You are the face of your business, Billy. How do you deal with the pressure that comes from selling yourself along with your product in such a competitive field?
I don't ever really feel any pressure. Ever. Being that I'm on the middle to low-mid tier in regards to being really recognized for my craft, I always feel a sense of empowerment when I see my larger and more successful peers doing something that I already did or even sharing the same artistic view. So when I see these other guys blow up, and it's an idea I used or have in the chamber ready to let off a round, I always think to myself, "See, if I was on that level, I KNOW this would work!" What I'm most comfortable in doing is just being me. Period. There's a saying, that I'll probably screw up, but it's like "If you tell the truth you never have to remember your lie." So, being that I'm being true to myself, I'm not putting on an act and I don't ever have to feel that I have much to explain. What I share is real and that's that. That makes me unique enough given the drama and acting that goes on in the music business. The argument is, "Hey, it's entertainment!" I dig that, but most of my favorite artists entertained through music and performance not through image and facade.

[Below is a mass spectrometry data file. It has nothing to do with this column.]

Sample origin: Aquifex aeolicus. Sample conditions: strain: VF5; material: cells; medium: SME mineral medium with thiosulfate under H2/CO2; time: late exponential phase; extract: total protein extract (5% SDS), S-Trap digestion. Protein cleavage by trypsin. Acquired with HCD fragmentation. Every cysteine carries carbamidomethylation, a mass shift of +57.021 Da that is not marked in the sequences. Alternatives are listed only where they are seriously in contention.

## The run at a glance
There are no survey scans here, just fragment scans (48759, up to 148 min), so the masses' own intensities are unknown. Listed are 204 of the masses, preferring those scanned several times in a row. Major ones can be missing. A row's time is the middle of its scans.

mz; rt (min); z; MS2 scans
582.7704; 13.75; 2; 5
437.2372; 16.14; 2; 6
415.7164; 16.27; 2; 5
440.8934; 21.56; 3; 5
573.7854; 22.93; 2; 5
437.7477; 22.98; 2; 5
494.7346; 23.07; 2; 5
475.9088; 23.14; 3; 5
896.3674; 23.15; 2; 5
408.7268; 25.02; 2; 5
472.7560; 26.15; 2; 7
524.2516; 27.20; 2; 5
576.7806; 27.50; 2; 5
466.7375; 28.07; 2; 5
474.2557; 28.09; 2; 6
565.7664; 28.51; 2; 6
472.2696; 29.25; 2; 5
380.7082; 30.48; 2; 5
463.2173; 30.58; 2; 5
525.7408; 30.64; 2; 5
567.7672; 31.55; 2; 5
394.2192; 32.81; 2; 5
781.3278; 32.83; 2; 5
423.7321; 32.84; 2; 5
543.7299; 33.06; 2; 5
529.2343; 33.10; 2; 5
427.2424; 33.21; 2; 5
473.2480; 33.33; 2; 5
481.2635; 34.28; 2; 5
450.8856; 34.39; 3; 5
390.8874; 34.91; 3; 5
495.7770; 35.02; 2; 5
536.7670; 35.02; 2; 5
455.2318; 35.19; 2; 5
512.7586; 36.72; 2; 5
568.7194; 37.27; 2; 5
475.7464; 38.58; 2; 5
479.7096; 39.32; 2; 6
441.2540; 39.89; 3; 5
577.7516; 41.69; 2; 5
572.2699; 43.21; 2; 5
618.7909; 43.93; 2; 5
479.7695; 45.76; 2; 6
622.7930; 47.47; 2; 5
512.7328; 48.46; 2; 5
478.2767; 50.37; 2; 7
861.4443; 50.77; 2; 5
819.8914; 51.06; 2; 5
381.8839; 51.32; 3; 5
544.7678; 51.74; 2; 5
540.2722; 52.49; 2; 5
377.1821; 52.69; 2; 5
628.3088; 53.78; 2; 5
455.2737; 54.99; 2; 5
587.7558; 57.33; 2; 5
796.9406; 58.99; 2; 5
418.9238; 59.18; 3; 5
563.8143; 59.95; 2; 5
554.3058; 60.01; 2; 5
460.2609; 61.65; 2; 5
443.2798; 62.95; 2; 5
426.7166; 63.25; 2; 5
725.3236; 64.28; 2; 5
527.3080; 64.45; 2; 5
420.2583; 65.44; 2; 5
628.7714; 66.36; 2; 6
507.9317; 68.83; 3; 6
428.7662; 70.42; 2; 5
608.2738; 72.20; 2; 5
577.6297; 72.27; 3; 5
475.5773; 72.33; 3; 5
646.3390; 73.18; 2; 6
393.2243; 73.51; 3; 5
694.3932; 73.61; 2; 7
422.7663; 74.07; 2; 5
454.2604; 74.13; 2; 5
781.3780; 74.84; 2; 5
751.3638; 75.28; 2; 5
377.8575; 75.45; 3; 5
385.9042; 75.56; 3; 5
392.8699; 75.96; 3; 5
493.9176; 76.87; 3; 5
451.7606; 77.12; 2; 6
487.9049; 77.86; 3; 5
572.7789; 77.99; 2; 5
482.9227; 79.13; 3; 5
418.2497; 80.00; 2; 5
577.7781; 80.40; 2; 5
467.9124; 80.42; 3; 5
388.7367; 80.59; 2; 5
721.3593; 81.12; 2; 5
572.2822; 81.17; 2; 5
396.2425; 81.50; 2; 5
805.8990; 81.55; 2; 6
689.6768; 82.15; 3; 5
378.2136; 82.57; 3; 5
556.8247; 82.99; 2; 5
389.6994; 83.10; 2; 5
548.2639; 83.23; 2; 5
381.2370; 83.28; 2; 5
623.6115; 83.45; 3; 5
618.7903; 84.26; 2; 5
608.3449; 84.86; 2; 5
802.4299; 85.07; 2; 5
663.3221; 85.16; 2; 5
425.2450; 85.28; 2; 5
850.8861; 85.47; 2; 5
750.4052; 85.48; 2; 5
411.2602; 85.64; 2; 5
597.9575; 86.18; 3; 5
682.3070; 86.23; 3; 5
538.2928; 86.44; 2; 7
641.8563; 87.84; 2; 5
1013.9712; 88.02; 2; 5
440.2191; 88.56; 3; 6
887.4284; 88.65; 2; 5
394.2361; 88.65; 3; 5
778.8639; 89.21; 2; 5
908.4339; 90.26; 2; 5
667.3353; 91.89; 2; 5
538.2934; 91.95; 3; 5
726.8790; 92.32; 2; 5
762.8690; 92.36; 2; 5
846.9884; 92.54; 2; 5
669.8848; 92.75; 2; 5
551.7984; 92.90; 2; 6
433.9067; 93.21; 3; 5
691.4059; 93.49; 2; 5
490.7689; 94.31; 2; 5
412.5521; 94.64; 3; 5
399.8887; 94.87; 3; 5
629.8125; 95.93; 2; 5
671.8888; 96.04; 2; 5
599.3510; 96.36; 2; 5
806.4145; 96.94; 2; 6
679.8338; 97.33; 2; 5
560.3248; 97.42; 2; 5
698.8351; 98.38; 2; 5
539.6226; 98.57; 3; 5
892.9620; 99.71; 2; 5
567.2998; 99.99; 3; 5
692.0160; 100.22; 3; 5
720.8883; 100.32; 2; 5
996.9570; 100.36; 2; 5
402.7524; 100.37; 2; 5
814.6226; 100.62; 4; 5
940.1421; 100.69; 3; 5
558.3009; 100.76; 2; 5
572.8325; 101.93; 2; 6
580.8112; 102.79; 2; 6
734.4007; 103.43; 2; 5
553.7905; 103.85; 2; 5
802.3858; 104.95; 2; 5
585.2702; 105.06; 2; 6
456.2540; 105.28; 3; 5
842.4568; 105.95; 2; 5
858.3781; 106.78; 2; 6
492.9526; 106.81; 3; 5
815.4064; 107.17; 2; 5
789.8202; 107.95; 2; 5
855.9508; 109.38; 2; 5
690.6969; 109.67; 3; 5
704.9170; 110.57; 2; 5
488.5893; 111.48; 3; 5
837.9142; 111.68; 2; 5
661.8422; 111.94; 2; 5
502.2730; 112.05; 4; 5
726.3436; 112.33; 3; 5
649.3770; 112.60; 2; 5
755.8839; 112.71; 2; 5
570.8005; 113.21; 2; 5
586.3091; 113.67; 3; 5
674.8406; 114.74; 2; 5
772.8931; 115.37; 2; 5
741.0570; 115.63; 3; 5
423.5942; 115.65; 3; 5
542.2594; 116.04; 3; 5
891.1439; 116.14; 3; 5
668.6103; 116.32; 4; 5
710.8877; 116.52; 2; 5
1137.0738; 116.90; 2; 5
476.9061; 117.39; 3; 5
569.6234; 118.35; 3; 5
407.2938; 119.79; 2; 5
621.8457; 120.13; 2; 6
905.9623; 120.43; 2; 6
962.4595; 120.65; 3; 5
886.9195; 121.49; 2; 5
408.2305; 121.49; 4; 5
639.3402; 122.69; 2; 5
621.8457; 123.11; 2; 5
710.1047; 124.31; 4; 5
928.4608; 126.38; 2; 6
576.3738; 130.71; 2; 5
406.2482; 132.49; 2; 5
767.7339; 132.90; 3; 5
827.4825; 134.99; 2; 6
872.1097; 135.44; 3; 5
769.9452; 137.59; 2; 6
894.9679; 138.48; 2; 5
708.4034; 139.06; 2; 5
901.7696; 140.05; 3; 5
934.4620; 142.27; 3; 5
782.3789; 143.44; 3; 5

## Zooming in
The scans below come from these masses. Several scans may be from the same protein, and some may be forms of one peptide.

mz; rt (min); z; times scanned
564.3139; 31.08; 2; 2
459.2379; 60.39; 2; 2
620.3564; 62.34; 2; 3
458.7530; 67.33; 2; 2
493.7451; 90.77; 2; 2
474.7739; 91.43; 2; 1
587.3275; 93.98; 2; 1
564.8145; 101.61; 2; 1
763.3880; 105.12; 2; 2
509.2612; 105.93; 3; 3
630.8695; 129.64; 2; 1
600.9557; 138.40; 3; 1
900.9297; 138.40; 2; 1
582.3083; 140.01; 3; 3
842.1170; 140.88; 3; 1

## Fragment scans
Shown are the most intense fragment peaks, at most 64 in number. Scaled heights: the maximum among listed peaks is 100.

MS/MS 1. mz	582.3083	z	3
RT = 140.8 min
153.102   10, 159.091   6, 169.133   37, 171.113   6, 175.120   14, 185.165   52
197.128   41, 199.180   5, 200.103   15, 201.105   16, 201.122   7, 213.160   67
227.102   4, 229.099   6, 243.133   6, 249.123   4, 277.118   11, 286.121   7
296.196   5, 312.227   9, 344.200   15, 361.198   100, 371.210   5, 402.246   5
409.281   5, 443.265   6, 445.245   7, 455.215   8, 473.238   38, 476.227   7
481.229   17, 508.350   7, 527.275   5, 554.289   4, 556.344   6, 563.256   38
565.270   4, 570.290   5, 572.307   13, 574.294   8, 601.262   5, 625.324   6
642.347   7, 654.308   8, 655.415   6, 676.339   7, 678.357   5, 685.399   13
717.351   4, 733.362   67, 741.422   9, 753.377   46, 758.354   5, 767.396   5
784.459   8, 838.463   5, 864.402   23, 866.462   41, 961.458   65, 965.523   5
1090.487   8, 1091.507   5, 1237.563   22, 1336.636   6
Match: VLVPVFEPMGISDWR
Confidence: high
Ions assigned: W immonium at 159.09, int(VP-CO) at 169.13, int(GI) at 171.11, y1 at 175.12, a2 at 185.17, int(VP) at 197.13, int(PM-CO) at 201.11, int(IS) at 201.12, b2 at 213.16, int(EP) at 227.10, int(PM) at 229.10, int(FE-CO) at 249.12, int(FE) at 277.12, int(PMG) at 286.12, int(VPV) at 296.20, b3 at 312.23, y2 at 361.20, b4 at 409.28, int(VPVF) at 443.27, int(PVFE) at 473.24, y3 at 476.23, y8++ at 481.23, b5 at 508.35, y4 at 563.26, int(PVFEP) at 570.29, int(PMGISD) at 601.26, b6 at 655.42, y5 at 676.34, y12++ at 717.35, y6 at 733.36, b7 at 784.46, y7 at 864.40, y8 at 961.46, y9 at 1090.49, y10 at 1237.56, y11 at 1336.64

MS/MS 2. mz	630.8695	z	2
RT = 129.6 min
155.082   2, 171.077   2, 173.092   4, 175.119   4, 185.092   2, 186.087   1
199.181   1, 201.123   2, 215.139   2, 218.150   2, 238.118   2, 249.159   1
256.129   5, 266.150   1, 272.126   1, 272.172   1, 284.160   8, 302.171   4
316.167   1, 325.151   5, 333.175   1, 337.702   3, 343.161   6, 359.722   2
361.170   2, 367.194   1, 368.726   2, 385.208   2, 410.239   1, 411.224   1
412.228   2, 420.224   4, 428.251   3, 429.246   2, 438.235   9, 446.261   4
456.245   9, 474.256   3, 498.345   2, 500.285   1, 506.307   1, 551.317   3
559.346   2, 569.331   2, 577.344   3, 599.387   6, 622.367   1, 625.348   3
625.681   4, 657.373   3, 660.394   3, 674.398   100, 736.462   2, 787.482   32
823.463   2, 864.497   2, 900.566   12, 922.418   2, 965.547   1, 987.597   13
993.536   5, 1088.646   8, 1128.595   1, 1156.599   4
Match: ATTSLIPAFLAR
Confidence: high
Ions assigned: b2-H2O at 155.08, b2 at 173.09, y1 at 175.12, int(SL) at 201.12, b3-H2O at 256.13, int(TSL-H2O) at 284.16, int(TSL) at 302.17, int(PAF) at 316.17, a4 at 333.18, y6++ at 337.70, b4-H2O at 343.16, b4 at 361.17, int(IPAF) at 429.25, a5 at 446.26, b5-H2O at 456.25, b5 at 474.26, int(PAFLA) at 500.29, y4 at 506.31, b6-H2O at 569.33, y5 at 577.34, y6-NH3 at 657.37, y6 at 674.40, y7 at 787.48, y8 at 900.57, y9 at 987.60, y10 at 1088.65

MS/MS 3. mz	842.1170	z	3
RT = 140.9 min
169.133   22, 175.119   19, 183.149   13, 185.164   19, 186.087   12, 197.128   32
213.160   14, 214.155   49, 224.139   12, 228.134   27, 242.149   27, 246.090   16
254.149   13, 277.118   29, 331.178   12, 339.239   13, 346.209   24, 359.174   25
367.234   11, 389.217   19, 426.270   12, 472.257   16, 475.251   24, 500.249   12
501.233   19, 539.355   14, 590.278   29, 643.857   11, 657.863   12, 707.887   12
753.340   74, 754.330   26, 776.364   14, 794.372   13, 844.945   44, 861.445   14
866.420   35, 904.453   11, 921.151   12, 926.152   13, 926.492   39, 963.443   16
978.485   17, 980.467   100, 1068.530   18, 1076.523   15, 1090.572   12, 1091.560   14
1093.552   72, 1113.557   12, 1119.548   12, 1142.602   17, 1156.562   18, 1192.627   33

What advice would you give to aspiring artists who might look at you as an example of what they can accomplish?
The only advise I have is, compromise in business when you have to, meaning talking deals, money, numbers but never compromise yourself or your integrity. It's a harder lesson to recover from if you lose yourself in this nonsense. The other stuff, comes and goes.

Thanks for your time, Billy, and continued success to you. How can our readers find out more information about you and purchase your music?
Thank you for the interview. I'm actually feeling like Billy Drease is a pretty cool dude after answering these questions. All of my music is on iTunes. There are some FREE and exclusive downloads at as well. and of course facebook:

1 comment: